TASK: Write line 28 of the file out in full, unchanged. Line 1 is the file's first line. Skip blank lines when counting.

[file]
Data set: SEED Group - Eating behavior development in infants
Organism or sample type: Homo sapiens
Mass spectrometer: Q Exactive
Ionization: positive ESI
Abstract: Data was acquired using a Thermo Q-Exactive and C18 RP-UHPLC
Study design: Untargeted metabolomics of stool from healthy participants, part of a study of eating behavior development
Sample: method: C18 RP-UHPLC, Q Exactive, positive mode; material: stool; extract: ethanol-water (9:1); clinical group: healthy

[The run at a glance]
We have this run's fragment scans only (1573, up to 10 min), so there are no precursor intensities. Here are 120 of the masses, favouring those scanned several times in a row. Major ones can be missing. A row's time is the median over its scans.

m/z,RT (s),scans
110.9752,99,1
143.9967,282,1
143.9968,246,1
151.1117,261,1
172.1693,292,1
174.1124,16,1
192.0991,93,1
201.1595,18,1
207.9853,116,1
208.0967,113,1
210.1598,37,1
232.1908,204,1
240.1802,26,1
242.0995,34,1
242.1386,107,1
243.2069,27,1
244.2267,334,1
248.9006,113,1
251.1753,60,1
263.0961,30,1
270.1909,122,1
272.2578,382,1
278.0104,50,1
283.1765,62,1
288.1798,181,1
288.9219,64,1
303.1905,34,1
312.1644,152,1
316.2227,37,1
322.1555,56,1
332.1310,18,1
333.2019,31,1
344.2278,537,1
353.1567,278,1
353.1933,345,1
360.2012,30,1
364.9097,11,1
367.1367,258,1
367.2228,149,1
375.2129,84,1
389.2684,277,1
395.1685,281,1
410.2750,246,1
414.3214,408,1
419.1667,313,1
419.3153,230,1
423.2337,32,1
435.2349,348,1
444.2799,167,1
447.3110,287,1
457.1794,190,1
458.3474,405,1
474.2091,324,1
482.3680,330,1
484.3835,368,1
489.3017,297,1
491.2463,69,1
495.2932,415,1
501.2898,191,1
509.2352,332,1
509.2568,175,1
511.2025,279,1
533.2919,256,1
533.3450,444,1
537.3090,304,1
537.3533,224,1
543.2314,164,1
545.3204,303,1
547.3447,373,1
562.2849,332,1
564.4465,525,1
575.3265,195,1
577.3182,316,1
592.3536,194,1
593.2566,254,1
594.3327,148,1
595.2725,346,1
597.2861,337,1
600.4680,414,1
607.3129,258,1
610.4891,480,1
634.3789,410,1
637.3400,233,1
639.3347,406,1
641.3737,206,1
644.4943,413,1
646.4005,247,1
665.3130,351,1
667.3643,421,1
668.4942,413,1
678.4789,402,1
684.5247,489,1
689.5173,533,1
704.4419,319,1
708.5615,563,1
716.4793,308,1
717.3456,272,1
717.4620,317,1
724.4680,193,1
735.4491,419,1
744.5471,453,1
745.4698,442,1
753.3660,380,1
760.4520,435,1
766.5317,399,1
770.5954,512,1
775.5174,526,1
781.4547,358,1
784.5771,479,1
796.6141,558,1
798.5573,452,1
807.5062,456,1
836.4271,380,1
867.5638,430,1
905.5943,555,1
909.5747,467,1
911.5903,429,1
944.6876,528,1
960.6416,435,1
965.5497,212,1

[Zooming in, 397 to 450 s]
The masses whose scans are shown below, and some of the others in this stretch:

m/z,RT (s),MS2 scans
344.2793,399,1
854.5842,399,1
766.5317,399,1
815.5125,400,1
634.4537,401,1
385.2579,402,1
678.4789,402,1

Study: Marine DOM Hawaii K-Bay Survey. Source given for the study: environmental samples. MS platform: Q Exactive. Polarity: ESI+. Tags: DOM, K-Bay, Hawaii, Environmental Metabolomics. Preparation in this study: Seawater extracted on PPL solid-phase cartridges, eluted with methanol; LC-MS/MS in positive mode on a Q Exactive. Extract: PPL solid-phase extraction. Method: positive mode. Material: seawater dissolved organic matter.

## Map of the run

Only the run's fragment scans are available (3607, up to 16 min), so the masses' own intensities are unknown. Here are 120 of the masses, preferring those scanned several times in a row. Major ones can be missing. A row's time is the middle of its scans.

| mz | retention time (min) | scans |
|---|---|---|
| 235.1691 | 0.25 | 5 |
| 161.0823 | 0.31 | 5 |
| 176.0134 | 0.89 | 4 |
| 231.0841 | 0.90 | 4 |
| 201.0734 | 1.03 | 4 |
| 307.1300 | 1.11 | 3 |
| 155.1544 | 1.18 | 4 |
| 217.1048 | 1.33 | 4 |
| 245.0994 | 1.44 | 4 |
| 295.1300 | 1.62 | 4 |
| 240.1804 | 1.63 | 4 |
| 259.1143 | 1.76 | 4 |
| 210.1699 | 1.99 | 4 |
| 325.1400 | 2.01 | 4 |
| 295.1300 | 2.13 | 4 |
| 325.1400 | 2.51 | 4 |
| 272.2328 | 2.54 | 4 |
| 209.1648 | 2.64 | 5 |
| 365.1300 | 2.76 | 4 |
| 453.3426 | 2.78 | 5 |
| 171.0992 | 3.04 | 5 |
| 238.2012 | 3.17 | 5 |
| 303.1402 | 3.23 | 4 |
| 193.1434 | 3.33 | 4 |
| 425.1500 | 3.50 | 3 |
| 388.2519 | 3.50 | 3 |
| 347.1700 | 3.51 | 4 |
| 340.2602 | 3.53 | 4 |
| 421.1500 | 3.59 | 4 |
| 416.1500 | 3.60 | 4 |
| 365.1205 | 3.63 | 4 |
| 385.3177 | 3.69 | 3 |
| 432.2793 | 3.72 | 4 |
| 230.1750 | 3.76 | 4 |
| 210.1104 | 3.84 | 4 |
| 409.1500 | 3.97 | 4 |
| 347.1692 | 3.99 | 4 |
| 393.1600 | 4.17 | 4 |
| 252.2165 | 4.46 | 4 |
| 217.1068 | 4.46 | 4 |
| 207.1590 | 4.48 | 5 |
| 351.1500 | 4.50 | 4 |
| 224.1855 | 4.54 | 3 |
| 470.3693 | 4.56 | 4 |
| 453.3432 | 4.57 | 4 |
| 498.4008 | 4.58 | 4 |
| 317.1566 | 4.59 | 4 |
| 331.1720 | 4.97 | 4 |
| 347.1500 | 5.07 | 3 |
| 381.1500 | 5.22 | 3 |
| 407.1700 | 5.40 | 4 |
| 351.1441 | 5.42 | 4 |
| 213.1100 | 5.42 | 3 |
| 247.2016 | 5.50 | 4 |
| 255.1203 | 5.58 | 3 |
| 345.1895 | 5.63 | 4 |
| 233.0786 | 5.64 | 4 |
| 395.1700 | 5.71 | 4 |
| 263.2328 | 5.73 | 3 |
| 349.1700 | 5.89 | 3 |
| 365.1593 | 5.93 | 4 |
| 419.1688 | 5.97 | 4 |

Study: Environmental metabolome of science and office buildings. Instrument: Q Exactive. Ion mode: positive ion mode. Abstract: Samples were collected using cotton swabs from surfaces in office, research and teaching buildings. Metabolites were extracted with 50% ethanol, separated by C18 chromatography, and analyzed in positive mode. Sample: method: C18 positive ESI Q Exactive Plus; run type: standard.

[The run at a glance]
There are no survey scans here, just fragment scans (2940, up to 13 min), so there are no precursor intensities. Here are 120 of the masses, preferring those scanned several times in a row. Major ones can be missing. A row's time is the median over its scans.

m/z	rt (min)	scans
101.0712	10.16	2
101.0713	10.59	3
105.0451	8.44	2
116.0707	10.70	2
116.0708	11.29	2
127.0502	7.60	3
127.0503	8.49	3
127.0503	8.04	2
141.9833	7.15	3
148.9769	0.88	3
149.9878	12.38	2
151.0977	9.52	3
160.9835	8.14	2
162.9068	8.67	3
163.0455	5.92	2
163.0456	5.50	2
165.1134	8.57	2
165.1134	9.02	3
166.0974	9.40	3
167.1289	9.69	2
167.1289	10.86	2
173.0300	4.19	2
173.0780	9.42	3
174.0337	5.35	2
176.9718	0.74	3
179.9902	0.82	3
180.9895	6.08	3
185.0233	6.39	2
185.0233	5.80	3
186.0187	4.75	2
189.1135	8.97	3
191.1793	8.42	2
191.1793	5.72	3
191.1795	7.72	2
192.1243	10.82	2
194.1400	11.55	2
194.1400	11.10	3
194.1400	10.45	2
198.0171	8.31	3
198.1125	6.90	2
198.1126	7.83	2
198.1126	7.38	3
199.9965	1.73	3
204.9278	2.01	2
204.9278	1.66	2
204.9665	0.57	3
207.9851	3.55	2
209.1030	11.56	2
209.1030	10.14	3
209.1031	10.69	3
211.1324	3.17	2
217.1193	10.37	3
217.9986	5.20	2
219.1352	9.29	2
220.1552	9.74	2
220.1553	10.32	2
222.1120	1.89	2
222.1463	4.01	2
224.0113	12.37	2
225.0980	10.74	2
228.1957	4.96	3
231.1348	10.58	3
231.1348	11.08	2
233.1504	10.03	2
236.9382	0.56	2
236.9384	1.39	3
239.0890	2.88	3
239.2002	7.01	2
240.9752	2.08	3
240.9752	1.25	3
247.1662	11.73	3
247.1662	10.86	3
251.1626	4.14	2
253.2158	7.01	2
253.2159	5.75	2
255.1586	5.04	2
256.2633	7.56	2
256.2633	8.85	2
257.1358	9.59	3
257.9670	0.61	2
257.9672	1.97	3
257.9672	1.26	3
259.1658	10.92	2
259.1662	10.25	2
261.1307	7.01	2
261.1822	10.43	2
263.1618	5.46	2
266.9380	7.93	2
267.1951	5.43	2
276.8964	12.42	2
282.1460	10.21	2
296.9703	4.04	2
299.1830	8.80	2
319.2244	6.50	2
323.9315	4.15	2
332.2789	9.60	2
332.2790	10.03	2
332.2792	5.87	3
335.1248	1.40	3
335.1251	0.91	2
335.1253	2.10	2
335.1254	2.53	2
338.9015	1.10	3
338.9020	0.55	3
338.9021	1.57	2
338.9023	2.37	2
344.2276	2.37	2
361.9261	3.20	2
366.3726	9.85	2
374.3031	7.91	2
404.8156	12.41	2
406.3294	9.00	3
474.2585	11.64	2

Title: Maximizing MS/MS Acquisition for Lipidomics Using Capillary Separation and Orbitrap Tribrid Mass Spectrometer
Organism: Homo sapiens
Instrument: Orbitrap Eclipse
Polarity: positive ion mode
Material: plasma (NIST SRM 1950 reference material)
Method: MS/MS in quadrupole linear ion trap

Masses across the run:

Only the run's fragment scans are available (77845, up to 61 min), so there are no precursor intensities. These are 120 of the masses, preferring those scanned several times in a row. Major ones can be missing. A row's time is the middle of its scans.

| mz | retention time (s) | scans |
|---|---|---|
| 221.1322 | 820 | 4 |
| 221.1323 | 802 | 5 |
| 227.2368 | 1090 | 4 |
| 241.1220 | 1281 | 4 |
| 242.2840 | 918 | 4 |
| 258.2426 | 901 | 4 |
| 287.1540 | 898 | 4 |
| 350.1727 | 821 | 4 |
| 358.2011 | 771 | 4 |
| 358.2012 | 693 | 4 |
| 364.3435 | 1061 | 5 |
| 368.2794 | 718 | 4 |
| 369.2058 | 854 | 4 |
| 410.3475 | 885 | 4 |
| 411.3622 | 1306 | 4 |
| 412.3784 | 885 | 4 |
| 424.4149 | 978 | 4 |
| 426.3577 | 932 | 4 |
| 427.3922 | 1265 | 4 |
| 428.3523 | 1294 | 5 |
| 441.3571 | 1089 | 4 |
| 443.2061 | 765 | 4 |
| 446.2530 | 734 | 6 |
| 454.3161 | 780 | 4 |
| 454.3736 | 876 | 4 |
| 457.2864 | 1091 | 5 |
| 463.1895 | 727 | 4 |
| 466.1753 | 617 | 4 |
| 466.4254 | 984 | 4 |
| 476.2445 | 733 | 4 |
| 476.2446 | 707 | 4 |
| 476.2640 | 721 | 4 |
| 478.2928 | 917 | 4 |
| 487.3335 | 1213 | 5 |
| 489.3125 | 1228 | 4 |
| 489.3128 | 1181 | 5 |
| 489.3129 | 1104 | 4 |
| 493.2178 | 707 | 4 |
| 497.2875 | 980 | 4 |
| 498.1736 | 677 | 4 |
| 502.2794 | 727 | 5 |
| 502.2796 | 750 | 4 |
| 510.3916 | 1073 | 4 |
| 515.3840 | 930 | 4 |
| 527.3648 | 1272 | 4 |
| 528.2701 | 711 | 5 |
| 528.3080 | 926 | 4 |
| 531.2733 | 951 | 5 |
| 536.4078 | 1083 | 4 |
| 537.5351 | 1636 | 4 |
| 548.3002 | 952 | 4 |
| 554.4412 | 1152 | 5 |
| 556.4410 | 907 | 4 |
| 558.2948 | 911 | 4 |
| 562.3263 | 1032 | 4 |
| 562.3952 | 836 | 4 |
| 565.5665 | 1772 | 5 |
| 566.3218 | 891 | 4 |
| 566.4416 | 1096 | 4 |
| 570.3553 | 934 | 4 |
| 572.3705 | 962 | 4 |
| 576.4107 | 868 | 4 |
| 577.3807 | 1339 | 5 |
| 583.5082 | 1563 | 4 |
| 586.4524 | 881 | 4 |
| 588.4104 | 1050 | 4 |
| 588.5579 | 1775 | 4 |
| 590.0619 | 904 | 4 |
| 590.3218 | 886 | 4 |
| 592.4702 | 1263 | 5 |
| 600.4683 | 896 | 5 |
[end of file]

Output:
248.9006,113,1